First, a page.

Florida shooting: State lawmakers pass gun control measures

  • Published
People join together after a school shooting that killed 17 to protest against guns on the steps of the Broward County Federal courthouse on 17 February 2018 in Fort Lauderdale, Florida.Image source, Getty Images
Image caption,
The latest school shooting has sparked nationwide calls for gun control

Florida lawmakers have voted to enact new gun control measures, weeks after one of the worst school shootings in US history took place in the state.

The Senate narrowly passed a bill that would raise the age to buy a firearm from 18 to 21 and require a three-day waiting period for most weapons.

Senators voted 20-18 in favour, after an amendment removed a provision to arm classroom teachers.

The law now requires approval from the House of Representatives and governor.

Media caption,

America's gun laws explained

Seventeen people were killed at Marjory Stoneman Douglas High School in the Florida city of Parkland on 14 February by former student Nikolas Cruz.

Emotional testimony

The national minimum age to buy a handgun is already 21. Florida law mandates a three-day waiting period before the purchase of a handgun is completed. However, a person as young as 18 can buy a rifle in Florida, with no waiting period.

Mr Cruz was 18 years old when he purchased the AR-15 semi-automatic rifle he turned on students and school staff, authorities said according to Reuters.

Media caption,

Student to lawmakers "Shame on you"

Senators listened to three hours of often emotional testimony before voting.

"Do I think this bill goes far enough? No! No, I don't!" Democratic Senator Lauren Book told the AP news agency. She said she hoped for a ban on assault weapons, but the Senate had already rejected the provision at the weekend.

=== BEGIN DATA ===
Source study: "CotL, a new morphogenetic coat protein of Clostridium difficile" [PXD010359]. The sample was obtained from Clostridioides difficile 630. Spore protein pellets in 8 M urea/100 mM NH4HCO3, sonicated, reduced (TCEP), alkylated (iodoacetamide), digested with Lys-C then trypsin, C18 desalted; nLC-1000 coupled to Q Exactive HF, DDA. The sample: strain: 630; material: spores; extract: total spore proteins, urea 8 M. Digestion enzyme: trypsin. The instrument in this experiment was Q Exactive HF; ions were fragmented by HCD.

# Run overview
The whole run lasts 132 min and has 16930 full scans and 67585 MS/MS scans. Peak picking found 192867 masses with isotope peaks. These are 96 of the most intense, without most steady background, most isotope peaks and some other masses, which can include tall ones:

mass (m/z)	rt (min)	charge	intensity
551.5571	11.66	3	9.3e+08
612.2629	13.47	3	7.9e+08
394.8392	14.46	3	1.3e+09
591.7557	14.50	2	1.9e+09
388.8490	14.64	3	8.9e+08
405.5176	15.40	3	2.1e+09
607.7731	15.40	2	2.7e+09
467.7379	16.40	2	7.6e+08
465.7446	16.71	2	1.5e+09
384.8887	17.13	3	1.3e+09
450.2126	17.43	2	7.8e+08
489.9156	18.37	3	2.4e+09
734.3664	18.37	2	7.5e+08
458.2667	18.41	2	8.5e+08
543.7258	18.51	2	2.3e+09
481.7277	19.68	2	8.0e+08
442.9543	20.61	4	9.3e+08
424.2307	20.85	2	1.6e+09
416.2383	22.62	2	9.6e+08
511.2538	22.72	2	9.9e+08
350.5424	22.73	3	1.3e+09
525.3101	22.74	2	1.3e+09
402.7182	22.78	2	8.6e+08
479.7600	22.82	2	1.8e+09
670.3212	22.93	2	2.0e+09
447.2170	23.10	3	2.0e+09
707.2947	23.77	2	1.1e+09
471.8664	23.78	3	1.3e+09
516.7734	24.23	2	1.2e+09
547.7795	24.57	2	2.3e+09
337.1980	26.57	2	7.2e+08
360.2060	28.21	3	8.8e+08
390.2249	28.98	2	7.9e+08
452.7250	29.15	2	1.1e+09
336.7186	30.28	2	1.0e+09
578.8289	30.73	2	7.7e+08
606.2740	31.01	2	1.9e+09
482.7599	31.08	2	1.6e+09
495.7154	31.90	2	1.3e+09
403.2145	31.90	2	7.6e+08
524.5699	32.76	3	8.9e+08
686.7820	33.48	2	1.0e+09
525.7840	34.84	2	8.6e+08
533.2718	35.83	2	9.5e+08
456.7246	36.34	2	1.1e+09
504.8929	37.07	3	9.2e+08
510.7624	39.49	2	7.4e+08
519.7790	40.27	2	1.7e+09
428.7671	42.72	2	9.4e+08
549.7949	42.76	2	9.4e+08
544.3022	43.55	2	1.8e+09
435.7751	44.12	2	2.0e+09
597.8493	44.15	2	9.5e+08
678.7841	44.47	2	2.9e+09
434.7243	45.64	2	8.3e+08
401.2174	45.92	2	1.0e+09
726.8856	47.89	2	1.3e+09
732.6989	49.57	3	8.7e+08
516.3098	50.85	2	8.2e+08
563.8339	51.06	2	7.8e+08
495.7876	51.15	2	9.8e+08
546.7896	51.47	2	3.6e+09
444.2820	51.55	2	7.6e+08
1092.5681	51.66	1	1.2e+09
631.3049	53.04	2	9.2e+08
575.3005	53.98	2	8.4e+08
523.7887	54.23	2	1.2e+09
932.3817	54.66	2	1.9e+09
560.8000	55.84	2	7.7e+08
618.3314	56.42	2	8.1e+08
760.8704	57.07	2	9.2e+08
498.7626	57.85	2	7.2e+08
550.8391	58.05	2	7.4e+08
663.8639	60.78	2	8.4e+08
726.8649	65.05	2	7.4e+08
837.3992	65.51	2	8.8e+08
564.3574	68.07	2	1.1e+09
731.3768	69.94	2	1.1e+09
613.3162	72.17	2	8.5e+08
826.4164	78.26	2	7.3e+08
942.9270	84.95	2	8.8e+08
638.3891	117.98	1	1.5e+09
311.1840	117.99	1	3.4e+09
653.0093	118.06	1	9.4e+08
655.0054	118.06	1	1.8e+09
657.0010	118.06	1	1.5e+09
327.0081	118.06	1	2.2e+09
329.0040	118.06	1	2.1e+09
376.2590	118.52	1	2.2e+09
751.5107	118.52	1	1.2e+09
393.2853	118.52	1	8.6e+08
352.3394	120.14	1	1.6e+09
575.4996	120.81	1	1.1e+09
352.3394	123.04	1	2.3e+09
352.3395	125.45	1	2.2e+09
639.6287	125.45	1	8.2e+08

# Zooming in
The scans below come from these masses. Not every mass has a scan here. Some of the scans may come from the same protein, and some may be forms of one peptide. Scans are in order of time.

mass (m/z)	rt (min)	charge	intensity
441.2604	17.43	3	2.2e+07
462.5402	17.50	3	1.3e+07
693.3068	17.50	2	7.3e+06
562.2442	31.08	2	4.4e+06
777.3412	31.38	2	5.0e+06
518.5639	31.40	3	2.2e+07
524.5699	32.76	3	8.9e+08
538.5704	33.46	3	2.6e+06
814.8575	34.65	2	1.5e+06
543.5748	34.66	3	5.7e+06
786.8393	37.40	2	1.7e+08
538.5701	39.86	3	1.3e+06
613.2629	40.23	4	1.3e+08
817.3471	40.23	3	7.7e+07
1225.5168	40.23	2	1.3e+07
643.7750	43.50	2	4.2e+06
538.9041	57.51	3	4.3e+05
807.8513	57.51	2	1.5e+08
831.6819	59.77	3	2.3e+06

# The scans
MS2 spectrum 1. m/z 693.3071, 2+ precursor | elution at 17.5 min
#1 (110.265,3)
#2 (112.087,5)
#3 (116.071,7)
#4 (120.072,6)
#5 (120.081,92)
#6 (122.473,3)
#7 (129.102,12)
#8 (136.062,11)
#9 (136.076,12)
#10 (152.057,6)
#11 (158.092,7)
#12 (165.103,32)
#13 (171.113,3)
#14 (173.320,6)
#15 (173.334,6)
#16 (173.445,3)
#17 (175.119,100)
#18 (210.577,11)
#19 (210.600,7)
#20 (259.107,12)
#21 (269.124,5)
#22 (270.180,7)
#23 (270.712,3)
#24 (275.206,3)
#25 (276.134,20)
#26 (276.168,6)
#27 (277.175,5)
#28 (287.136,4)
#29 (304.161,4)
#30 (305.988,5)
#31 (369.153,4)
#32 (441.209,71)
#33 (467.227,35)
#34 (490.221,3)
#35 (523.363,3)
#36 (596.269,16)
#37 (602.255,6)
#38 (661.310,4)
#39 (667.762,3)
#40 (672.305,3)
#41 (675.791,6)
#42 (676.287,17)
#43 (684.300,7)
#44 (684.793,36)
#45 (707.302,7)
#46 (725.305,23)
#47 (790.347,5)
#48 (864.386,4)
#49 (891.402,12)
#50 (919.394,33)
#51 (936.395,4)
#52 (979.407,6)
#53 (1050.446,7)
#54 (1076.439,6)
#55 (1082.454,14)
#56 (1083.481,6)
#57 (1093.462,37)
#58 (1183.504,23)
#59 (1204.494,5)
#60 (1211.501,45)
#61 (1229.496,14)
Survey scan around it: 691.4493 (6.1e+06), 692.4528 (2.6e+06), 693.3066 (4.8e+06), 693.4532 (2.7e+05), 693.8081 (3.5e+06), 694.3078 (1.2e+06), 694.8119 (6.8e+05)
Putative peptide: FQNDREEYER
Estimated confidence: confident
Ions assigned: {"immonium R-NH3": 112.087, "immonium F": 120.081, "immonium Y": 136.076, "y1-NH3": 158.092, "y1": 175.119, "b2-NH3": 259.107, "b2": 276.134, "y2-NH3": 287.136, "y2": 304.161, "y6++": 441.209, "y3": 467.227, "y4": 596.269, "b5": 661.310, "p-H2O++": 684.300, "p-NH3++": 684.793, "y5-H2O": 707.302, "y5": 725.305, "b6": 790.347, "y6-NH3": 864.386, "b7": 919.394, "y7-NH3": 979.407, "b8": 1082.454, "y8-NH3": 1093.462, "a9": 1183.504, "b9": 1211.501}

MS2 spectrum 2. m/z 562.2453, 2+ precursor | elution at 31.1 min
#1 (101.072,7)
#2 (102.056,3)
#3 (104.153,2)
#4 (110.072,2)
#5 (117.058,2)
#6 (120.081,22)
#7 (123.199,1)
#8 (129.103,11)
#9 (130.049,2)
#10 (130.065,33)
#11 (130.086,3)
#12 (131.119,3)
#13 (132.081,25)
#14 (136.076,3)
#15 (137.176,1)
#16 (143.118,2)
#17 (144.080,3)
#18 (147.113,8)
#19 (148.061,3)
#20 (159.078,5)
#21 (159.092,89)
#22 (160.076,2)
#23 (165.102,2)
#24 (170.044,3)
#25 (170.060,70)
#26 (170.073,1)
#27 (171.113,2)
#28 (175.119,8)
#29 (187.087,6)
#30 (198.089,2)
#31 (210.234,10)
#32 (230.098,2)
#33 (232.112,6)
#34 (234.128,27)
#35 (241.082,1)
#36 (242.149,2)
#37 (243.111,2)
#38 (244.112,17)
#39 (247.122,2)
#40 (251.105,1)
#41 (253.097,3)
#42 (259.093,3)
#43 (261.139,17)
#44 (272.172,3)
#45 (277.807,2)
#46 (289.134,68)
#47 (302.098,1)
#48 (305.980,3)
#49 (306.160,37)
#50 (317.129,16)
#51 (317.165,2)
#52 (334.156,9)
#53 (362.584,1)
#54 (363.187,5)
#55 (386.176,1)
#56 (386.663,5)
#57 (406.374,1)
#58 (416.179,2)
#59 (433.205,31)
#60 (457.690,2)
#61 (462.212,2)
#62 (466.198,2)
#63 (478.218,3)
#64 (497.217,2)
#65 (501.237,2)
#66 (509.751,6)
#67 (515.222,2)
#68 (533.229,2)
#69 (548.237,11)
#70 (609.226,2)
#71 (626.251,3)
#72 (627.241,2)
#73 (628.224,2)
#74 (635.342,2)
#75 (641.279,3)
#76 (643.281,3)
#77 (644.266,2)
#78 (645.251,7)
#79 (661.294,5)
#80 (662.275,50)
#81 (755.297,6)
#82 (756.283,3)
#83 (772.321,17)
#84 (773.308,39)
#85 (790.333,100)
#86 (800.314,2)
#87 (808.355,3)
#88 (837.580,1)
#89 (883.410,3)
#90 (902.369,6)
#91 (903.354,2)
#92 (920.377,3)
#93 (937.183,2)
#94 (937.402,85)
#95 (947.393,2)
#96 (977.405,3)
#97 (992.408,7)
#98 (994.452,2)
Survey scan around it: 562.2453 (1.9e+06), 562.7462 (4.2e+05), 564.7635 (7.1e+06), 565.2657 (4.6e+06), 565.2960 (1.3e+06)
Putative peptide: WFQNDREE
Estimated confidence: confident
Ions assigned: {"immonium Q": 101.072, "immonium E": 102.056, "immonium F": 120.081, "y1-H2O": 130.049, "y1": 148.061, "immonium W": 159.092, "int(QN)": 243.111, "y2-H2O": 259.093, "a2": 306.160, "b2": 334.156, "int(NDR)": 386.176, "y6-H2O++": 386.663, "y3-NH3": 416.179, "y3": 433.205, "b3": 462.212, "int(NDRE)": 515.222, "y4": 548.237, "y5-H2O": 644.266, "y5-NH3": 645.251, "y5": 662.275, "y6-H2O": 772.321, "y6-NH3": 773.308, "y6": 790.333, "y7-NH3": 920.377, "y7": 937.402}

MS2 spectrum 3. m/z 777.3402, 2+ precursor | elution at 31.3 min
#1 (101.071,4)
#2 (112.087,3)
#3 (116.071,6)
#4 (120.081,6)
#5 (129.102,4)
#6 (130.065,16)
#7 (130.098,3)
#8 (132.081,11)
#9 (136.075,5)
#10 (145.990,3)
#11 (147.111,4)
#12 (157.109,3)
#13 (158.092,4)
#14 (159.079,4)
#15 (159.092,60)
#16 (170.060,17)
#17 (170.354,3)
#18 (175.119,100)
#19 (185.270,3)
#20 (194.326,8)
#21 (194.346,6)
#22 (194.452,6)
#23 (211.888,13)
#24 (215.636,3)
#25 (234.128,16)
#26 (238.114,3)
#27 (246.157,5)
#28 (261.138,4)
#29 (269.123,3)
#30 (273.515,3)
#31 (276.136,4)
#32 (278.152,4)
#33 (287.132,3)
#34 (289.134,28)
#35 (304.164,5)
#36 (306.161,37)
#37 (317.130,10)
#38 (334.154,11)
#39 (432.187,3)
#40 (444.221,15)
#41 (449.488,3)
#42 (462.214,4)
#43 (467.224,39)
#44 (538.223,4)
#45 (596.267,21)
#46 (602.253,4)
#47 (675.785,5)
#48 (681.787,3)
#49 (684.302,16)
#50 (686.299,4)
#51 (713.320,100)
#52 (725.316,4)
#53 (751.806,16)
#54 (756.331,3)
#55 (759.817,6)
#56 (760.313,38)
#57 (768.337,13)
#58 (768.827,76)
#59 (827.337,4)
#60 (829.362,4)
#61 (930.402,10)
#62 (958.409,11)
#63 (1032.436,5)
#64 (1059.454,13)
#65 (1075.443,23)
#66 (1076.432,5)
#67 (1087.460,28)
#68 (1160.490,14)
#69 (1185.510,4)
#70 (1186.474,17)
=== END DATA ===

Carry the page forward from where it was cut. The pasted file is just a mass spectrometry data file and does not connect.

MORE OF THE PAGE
Armed 'marshals' in schools

Under the bill, classroom teachers have been exempted from a new voluntary armed "marshals" programme for schools in Florida.

The programme - named after Aaron Feis, a coach who died in the Parkland shooting - will allow school staff who do not teach in classrooms to be armed, subject to school district approval and specialist training.

The exemption of classroom teachers was deemed necessary to get the bill passed. Republican Governor Rick Scott - who has the final say on the bill - has opposed arming teachers.

Marjory Stoneman Douglas High School parents and students had also decried the proposal.

A ban on the sale or possession of bump fire stocks - a piece of metal or plastic that allows a semi-automatic weapon to fire rounds of bullets in seconds, much like a machine gun - was also approved.

The new bill represents a break with the National Rifle Association (NRA), which has resisted proposals to raise age limits or impose new waiting limits.

Media caption,

Seven things the NRA blames after Florida

In the past few weeks, a number of companies have cut ties with the gun rights lobby by ending discounts for NRA members.

Meanwhile, Oregon Governor Kate Brown signed into law on Monday a bill to keep guns out of the hands of domestic abusers and people under restraining orders - a measure which the state touted as the first bill to pass since the Parkland massacre.